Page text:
You could never accuse radio of dodging the Big Questions. I'm not talking about programmes that weigh up the merits of pensions over ISAs, cabbage over kale or Boris over Ken, as life altering as these topics may be. I'm referring to the shows that confront the questions that have occupied philosophers for centuries, the ones that seek to determine why we are the way we are and invariably end up making your head hurt. Where television is often reluctant to go down such a high-minded road, preferring to explore human behaviour by getting said humans to dance in wheelbarrows in front of Simon Cowell, radio remains undaunted, continuing to ponder life's imponderables without apology.
Even so, there was something either bold or perverse about Radio 3's decision to air The Essay, in which five thinkers from assorted disciplines mulled over the concept of doubt at the tail end of the biggest weekend in the Christian calendar. The conclusion seemed to be that doubt is not a weakness but a healthy response to life's quandaries. Why, asked author Mark Vernon? Because Socrates said so.
Socrates was, of course, riddled with doubt, having come to the conclusion that what he knew was a drop in the ocean compared to what he didn't know. He was famously troubled by politicians with an unshakeable belief in their own rhetoric. Were he alive to see today's political circus, he wouldn't be able to down that hemlock quick enough.
The following day, Susan Greenfield outed the world's scientists not just as doubters, but full-on squabblers. While the lay person may view science as all about objective blacks and whites, she noted, there are in fact infinite shades of grey in what can be deduced from the data. "Doubt is as natural to us as breathing," she confessed, summoning Michael Faraday's piquant observation: "There's nothing quite as frightening as someone who knows they are right." But it was the journalist Madeleine Bunting who nailed the debate, tackling the thorny issue of religious doubt. Where 50 years ago, doubt was considered to be the work of the Devil among Christians, now it is seen as an acceptable part of one's spiritual repertoire. Which is certainly good news for those of us who, when quizzed on our beliefs, answer with a pathetic "dunno".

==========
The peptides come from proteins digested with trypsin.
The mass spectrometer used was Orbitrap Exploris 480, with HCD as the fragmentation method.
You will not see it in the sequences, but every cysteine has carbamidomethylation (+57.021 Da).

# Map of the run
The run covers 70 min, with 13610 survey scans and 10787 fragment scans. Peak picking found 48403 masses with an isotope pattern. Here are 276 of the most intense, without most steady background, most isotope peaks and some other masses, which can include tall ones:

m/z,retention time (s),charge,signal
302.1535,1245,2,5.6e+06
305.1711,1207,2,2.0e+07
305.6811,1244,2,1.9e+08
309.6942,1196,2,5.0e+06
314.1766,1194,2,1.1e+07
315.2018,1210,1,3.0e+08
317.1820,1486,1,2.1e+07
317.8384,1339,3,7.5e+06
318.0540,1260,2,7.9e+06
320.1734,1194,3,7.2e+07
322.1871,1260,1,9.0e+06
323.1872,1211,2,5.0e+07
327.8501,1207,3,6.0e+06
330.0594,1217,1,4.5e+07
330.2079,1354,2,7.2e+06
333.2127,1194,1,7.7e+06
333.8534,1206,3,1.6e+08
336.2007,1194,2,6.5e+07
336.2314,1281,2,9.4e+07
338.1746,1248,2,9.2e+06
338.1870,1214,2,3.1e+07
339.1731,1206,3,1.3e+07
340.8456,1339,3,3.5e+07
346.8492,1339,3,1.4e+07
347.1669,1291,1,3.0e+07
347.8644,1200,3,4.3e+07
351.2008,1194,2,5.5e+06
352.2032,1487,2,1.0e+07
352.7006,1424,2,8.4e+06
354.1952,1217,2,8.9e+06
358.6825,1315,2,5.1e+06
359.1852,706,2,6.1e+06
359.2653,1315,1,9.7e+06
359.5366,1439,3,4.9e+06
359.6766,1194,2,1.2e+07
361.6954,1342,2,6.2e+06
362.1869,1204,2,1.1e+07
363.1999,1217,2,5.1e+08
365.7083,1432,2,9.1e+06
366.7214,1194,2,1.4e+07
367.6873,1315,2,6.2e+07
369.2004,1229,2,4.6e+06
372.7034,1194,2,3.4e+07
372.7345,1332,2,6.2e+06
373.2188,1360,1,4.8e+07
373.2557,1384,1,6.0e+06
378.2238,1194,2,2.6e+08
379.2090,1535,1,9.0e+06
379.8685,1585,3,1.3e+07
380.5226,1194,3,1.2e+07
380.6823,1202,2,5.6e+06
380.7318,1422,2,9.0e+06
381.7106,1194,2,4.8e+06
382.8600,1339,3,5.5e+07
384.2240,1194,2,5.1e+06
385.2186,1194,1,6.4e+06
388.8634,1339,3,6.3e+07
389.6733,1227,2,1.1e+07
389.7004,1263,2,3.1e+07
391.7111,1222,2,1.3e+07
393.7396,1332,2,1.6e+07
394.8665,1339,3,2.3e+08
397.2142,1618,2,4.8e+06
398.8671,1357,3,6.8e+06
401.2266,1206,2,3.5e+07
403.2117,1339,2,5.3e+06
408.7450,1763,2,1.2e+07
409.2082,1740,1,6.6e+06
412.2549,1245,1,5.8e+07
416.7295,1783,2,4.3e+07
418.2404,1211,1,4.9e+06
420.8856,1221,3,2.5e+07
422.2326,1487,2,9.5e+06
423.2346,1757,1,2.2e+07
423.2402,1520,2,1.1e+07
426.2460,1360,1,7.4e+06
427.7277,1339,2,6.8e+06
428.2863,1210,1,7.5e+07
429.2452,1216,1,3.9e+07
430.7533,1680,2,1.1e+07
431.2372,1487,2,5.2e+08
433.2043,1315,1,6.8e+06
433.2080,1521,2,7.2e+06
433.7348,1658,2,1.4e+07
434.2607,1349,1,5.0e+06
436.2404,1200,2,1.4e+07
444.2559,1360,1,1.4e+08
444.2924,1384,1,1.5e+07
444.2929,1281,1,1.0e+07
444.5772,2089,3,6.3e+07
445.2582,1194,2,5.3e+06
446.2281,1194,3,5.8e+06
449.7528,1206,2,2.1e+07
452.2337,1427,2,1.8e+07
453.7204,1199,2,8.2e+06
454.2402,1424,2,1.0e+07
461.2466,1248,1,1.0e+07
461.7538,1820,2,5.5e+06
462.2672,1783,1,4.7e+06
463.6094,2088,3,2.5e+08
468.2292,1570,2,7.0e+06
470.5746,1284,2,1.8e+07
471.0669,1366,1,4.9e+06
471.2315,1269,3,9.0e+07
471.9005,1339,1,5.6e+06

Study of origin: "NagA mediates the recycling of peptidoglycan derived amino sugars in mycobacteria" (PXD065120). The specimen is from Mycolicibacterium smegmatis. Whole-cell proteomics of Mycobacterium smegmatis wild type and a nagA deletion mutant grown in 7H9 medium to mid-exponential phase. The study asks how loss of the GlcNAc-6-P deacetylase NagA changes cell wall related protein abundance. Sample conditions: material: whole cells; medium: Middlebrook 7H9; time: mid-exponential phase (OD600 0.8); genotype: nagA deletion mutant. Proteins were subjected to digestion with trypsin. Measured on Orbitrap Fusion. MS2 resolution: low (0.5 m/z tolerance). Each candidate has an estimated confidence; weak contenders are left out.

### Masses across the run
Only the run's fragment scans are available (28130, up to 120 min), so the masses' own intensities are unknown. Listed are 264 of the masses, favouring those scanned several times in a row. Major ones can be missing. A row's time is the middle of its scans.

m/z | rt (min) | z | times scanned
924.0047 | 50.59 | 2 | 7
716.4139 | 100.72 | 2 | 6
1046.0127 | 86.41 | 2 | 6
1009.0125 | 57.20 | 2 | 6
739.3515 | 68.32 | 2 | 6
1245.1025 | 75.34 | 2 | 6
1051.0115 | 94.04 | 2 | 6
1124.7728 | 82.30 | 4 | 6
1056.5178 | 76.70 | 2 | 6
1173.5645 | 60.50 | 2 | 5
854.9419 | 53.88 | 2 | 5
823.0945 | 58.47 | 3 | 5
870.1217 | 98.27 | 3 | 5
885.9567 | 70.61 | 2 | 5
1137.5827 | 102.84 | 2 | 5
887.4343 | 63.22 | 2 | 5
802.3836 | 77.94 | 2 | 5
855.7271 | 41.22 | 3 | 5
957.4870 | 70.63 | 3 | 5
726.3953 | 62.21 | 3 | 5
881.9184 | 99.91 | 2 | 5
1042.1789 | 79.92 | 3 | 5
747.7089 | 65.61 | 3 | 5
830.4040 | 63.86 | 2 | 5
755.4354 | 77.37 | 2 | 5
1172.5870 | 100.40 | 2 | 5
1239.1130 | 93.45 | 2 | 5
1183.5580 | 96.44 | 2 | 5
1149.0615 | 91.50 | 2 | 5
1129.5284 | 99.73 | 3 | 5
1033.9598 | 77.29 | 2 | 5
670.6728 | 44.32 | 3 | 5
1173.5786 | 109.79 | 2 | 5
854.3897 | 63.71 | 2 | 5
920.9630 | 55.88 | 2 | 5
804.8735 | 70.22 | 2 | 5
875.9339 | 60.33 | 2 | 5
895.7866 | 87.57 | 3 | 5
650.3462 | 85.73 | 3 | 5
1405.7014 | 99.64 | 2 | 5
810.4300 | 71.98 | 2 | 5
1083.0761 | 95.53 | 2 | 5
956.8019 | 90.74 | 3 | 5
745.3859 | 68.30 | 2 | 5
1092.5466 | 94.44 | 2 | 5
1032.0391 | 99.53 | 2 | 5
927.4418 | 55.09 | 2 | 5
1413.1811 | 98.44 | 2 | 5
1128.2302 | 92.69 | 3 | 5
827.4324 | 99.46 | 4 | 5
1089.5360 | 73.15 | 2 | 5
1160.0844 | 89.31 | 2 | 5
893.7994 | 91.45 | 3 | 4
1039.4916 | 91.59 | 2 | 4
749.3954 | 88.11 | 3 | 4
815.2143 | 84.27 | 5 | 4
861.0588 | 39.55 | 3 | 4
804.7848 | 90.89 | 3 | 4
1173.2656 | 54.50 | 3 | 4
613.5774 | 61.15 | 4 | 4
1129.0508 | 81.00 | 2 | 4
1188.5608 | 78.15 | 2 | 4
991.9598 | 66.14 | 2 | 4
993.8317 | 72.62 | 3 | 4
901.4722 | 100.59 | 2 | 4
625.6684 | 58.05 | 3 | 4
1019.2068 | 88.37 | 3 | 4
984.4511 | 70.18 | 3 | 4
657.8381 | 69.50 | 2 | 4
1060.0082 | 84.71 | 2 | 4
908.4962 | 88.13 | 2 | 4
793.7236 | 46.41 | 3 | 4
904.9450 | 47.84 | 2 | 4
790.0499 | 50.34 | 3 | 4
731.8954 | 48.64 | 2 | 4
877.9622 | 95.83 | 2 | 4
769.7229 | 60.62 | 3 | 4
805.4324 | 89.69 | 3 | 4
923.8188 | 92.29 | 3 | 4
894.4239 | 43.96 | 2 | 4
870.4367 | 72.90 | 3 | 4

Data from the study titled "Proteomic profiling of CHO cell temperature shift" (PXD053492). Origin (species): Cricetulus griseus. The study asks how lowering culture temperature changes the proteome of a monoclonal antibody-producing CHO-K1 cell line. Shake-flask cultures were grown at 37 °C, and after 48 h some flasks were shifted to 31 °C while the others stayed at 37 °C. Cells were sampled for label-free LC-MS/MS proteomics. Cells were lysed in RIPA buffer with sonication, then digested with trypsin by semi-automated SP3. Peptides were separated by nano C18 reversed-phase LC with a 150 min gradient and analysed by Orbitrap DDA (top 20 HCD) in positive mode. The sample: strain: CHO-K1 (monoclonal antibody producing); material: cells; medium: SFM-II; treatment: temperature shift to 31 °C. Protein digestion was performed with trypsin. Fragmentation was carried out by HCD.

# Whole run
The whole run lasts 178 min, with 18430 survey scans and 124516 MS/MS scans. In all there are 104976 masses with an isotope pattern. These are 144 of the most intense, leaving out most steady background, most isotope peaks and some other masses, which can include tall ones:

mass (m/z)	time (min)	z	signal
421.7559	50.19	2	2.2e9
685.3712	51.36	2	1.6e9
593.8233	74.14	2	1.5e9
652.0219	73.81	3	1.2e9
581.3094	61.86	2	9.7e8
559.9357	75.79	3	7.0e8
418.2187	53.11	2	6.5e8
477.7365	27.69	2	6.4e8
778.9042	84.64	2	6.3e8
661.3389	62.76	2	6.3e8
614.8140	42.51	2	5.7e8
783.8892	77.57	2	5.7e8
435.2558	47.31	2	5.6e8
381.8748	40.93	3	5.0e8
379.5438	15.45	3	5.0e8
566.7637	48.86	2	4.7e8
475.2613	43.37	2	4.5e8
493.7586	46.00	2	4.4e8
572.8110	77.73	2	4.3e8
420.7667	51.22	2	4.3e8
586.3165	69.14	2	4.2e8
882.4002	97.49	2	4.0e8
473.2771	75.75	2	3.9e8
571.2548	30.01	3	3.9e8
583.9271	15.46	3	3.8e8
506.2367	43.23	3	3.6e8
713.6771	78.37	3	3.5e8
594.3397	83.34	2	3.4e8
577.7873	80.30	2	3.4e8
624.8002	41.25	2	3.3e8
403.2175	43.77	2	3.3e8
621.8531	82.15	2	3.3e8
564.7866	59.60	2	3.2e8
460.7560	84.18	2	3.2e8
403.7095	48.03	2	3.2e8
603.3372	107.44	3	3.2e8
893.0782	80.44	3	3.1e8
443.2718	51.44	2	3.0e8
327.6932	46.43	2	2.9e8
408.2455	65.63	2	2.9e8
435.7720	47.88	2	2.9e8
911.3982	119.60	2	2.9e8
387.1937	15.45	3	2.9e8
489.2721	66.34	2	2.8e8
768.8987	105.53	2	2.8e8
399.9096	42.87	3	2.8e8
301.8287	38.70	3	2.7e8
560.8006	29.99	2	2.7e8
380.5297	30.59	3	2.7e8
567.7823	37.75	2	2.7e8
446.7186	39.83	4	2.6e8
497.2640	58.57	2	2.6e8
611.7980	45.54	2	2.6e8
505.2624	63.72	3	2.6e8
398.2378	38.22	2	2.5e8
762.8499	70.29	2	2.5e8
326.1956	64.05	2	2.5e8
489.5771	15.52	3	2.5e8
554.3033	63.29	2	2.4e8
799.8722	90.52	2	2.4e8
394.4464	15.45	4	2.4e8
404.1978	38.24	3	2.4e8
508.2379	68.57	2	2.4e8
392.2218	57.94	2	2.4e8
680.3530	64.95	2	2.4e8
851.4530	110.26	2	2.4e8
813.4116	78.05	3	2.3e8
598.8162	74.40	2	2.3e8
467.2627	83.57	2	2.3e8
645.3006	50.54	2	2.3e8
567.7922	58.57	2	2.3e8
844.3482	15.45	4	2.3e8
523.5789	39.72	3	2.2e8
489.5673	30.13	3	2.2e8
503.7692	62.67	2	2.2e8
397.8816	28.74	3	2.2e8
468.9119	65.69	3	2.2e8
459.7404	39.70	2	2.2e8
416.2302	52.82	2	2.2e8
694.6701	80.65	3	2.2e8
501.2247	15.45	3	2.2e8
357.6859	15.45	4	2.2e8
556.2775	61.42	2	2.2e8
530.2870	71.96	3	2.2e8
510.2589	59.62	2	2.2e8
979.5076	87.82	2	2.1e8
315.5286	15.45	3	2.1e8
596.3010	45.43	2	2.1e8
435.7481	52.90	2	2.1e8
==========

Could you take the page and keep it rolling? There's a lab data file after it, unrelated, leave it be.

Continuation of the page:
On Radio 4, In Search of Originality found Ian Peacock wondering if there's anything new under the sun. He consulted assorted experts, including a patent examiner in Newport who revealed some of the more ludicrous applications, including a ladder that would allow spiders to climb out of the bath (it wasn't granted). Peacock also set himself the task of creating an original sound with which to end the show. And so it was that on a programme about the evolution of progress, we heard the thwack of a Hebridean pebble as it hit a chocolate-chip biscuit soaked with tea.
Having already undergone something of a work-out, my brain lay down and played dead during the latest episode of Philosophy Bites (www.philosophybites.com), a series of podcasts in which philosophers conduct miniature debates on "bite-sized" topics such as "Do you own your own body?" and "Moral responsibility and consciousness". The latest episode had Adrian Moore, author of The Evolution of Modern Metaphysics, dryly discussing whether there is any point in studying philosophy's past. I'm sure the ideas raised were crucial to the advancement of human thought but to me it was the sound of philosophy eating itself. Now you'll have to excuse me while I look for some aspirin.